The Notification of Deaths Regulations (2019) came into force on 1 October 2019, a link to the associated Statutory Instrument can be found here and the Ministry of Justice’s guidance on complying with the new regulations can be found here.
The new regulations place doctors under an obligation to notify the ‘relevant senior coroner’ (which means the senior coroner appointed for the area) of deaths in prescribed circumstances.
Which deaths should be notified to the senior coroner?
The prescribed circumstances can be summarised as when a doctor suspects that a person’s death was due to:
- Exposure to a toxic substance.
- The use of a medicinal product.
- Trauma or injury.
- Neglect (including self-neglect).
- A treatment or procedure of a medical nature.
- A disease attributed to the patient’s employment (throughout their lifetime).
- An unnatural cause outside those specified above.
There are further obligations to report the following deaths:
- When the cause of death is unknown.
- Deaths in custody or state detention.
- When there is no ‘attending medical practitioner (defined as the deceased registered medical practitioner) or the attending medical practitioner’ is not available within a reasonable timeframe.
- When the identity of the deceased is not known.
Notifying the senior coroner
The death should be notified to the senior coroner as soon ‘as it is reasonably practicable to do so’ and there is a new obligation to notify the senior coroner in writing (albeit in exceptional circumstances in may be justifiable to notify the senior coroner verbally).
Furthermore, there is an obligation to provide the following if the information is available:
- The demographic details of the notifying doctor (including the name, postal address, email address and telephone contact number).
- Demographic details of the deceased (including the name, date of birth, sex, address, occupation).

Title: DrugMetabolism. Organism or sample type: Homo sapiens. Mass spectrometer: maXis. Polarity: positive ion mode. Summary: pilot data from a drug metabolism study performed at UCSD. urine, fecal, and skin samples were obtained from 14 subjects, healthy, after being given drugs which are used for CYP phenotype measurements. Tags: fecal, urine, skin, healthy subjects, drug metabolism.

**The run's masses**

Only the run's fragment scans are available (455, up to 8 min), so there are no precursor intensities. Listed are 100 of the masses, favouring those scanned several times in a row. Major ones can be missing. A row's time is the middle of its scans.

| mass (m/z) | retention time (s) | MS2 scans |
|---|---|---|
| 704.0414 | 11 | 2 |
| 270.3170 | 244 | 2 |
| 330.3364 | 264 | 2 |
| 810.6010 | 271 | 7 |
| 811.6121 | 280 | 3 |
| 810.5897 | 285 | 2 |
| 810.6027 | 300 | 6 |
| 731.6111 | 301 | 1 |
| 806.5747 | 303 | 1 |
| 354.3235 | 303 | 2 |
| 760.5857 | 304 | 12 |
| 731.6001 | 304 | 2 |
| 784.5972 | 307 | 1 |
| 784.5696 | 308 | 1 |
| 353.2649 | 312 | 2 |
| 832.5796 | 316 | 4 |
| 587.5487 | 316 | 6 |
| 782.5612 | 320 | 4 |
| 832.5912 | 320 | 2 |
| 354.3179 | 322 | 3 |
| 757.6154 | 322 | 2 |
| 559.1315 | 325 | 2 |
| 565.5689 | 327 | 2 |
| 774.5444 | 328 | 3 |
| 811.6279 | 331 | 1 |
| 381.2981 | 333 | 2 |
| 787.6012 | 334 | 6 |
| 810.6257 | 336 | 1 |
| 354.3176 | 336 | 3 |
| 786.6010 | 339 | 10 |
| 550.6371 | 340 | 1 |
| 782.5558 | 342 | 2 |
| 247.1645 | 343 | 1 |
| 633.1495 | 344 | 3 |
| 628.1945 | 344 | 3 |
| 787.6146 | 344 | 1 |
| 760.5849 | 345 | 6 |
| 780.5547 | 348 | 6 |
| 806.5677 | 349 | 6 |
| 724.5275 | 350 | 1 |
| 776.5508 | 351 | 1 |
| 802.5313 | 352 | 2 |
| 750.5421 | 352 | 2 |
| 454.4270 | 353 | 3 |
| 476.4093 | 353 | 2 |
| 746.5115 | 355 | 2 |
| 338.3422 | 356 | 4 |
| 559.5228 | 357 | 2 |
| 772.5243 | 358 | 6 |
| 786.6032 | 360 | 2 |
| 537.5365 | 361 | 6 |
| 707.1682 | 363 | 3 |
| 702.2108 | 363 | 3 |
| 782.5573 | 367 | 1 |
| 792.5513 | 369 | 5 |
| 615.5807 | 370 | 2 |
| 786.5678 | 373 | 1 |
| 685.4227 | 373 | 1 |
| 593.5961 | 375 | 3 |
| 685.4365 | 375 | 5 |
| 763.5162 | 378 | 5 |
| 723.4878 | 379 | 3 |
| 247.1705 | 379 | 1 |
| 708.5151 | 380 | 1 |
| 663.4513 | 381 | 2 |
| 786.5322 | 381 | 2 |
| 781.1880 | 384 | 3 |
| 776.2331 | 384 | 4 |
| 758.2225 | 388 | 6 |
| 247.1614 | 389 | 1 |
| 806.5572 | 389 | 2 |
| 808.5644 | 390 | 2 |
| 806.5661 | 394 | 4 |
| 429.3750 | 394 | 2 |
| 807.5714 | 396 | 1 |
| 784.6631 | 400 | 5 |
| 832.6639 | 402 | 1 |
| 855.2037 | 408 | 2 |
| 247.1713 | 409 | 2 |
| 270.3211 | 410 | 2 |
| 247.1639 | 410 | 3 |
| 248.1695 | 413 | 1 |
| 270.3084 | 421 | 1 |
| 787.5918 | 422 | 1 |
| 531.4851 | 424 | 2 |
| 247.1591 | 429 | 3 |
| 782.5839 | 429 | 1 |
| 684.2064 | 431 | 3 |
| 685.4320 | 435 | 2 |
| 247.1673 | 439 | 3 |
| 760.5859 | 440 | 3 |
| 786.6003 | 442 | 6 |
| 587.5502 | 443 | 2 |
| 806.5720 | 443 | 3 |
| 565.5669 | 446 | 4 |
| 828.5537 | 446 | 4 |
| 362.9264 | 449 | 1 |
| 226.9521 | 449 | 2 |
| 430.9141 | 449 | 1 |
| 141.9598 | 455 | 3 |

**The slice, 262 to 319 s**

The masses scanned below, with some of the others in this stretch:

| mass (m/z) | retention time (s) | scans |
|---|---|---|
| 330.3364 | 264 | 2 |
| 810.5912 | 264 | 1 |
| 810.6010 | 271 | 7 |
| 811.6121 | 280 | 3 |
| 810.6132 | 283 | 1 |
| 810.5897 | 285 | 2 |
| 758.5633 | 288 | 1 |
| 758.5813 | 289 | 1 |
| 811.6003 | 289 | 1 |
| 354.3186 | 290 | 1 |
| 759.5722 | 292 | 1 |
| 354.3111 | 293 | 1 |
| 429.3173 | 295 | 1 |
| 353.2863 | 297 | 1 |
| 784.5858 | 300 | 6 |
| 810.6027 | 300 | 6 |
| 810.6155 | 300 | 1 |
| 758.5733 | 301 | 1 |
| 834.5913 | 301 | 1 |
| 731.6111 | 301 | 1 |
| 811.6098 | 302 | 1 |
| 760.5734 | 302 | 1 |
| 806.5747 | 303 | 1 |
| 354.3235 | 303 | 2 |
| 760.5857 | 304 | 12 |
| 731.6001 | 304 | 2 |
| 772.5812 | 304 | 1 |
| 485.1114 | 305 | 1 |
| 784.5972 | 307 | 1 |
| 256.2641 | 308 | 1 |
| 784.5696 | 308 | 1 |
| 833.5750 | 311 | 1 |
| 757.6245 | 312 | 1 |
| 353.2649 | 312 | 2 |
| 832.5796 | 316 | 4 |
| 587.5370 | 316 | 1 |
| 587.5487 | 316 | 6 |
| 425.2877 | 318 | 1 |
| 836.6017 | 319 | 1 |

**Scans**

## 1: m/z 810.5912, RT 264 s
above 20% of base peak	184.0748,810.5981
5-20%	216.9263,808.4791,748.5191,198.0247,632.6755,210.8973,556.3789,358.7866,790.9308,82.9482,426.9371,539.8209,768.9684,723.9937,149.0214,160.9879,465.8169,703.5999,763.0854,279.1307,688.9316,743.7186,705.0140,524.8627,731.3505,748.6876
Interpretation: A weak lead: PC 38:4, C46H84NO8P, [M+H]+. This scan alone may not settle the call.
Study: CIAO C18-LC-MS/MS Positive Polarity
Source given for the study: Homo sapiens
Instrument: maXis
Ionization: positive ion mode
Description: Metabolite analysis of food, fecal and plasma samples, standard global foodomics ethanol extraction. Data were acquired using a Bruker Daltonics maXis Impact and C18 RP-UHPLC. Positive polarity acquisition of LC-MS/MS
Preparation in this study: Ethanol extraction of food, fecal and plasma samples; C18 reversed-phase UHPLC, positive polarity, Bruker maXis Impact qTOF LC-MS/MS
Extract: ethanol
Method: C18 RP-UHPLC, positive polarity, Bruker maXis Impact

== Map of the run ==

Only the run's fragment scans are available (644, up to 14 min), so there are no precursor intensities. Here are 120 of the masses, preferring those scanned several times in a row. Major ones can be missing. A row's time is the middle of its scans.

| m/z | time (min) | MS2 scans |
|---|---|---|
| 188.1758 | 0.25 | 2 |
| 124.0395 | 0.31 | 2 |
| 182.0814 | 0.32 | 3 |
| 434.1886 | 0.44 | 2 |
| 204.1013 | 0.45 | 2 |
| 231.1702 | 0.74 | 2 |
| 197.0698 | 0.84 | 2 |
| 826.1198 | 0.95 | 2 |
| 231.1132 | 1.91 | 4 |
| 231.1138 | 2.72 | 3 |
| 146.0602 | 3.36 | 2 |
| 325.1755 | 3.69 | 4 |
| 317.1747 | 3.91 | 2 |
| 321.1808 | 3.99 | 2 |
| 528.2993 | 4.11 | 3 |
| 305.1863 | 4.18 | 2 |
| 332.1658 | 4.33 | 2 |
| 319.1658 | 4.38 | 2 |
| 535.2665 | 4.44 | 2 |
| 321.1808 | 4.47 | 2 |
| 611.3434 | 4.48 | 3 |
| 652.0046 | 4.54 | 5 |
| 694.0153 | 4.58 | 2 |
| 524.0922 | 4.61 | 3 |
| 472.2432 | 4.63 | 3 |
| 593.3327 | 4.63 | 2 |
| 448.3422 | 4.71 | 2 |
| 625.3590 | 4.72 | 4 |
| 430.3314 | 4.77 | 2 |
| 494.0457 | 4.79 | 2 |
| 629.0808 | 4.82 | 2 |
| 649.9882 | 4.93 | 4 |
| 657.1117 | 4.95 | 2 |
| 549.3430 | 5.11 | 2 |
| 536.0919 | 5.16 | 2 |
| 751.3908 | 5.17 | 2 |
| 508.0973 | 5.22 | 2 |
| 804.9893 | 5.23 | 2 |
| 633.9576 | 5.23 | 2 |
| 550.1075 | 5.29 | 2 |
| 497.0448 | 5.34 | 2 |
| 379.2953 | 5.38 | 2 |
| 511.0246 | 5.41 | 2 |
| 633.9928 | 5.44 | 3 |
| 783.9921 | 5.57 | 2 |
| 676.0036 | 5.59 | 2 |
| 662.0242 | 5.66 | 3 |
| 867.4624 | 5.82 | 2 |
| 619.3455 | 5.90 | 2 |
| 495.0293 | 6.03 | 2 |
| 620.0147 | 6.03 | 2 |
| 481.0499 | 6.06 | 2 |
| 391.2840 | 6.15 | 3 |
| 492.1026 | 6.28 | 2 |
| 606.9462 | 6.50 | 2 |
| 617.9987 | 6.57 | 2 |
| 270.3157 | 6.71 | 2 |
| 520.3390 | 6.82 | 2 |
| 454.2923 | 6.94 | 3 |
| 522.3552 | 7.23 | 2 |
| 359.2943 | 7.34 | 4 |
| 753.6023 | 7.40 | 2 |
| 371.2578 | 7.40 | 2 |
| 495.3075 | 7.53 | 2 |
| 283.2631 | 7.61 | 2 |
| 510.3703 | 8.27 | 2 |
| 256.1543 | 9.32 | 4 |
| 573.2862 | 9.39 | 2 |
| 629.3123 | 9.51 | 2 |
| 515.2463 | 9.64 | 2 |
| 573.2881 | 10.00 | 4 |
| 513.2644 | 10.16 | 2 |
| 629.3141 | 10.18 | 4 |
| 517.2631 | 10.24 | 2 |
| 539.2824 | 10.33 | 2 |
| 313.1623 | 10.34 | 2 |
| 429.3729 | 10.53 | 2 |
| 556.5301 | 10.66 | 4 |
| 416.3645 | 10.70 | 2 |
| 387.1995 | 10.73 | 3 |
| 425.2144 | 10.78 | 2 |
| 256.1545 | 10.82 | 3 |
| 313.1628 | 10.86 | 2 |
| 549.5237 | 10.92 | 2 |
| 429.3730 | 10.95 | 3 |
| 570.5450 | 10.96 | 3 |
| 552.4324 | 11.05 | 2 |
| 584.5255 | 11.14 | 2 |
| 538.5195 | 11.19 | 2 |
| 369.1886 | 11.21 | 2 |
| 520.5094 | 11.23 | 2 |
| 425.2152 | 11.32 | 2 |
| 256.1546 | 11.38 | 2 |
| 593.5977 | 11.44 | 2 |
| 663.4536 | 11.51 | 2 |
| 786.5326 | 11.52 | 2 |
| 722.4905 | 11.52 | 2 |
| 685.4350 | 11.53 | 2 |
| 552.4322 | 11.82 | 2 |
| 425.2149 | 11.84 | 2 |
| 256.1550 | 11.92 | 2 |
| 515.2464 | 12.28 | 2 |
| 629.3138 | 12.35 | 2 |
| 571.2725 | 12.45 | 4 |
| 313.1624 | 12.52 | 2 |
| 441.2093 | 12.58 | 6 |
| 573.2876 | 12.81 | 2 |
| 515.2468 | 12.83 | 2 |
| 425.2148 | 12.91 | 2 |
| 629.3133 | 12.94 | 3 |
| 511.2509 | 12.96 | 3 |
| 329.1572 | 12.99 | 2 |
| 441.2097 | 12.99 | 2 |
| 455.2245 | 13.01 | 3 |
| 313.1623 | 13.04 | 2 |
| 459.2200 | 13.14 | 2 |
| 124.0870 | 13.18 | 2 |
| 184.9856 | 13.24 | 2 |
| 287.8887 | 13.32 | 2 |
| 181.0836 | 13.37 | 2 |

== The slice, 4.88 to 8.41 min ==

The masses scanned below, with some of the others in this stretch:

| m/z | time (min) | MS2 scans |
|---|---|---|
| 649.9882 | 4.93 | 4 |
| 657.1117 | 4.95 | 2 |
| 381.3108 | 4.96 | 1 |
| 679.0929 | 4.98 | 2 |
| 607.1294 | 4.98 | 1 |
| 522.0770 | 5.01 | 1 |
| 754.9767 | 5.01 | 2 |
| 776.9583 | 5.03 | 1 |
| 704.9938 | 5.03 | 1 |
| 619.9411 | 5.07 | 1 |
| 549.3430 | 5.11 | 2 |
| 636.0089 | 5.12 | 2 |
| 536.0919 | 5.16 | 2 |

- The name address of the next of kin.
- The prescribed circumstances that have led to the notification (please refer to the above list).
- The place, date and time of death.
- If the deceased is under 18, the name and address of a parent/personal with parental responsibility.
- The name of any consultant who attended the patient within 14 days of their death.
- Any other relevant information.
This introduces an extra administrative burden at what can already be a challenging time. On a practical note, some coroners have developed an online portal for the notification of deaths hence you should use this wherever possible.
Otherwise, Londonwide LMCs have produced the attached notification template (on a practical note, the coroner’s officer would be best placed to provide you with the contact details of the senior coroner for your area).
Dear [Insert name of Senior Coroner]
I am notifying you of a death in accordance with my obligations under the Notification of Death Regulations (2019).
I trust that the below information will be of assistance to you but please do not hesitate to contact me if I can provide any other information or clarification.
- [Postal address]
- [Telephone number]
Deceased person’s details
- [Date of birth]
- [Date and approximate time of death]
- [Place of death]
Next of kin details
- [Insert the details of the next of kin. If there is no next of kin, this should be the person responsible for the deceased or a parent/person with parental responsibility if the deceased is under the age of 18.]
Reason for notification
- [Provide a brief explanation as to the circumstances of the death that have led you to conclude that the death is notifiable under the provisions of the Notification of Death Regulations (2019) – the provisions are set out at Section 3(1) of the Statutory Instrument, a link to which can be found here.]
- [If the person was cared for by a consultant within the 14 days prior to their death, then you should highlight this to the senior coroner and provide the name of the consultant.]
- [You should provide any information you think may be relevant.]
Last updated : 23 Oct 2019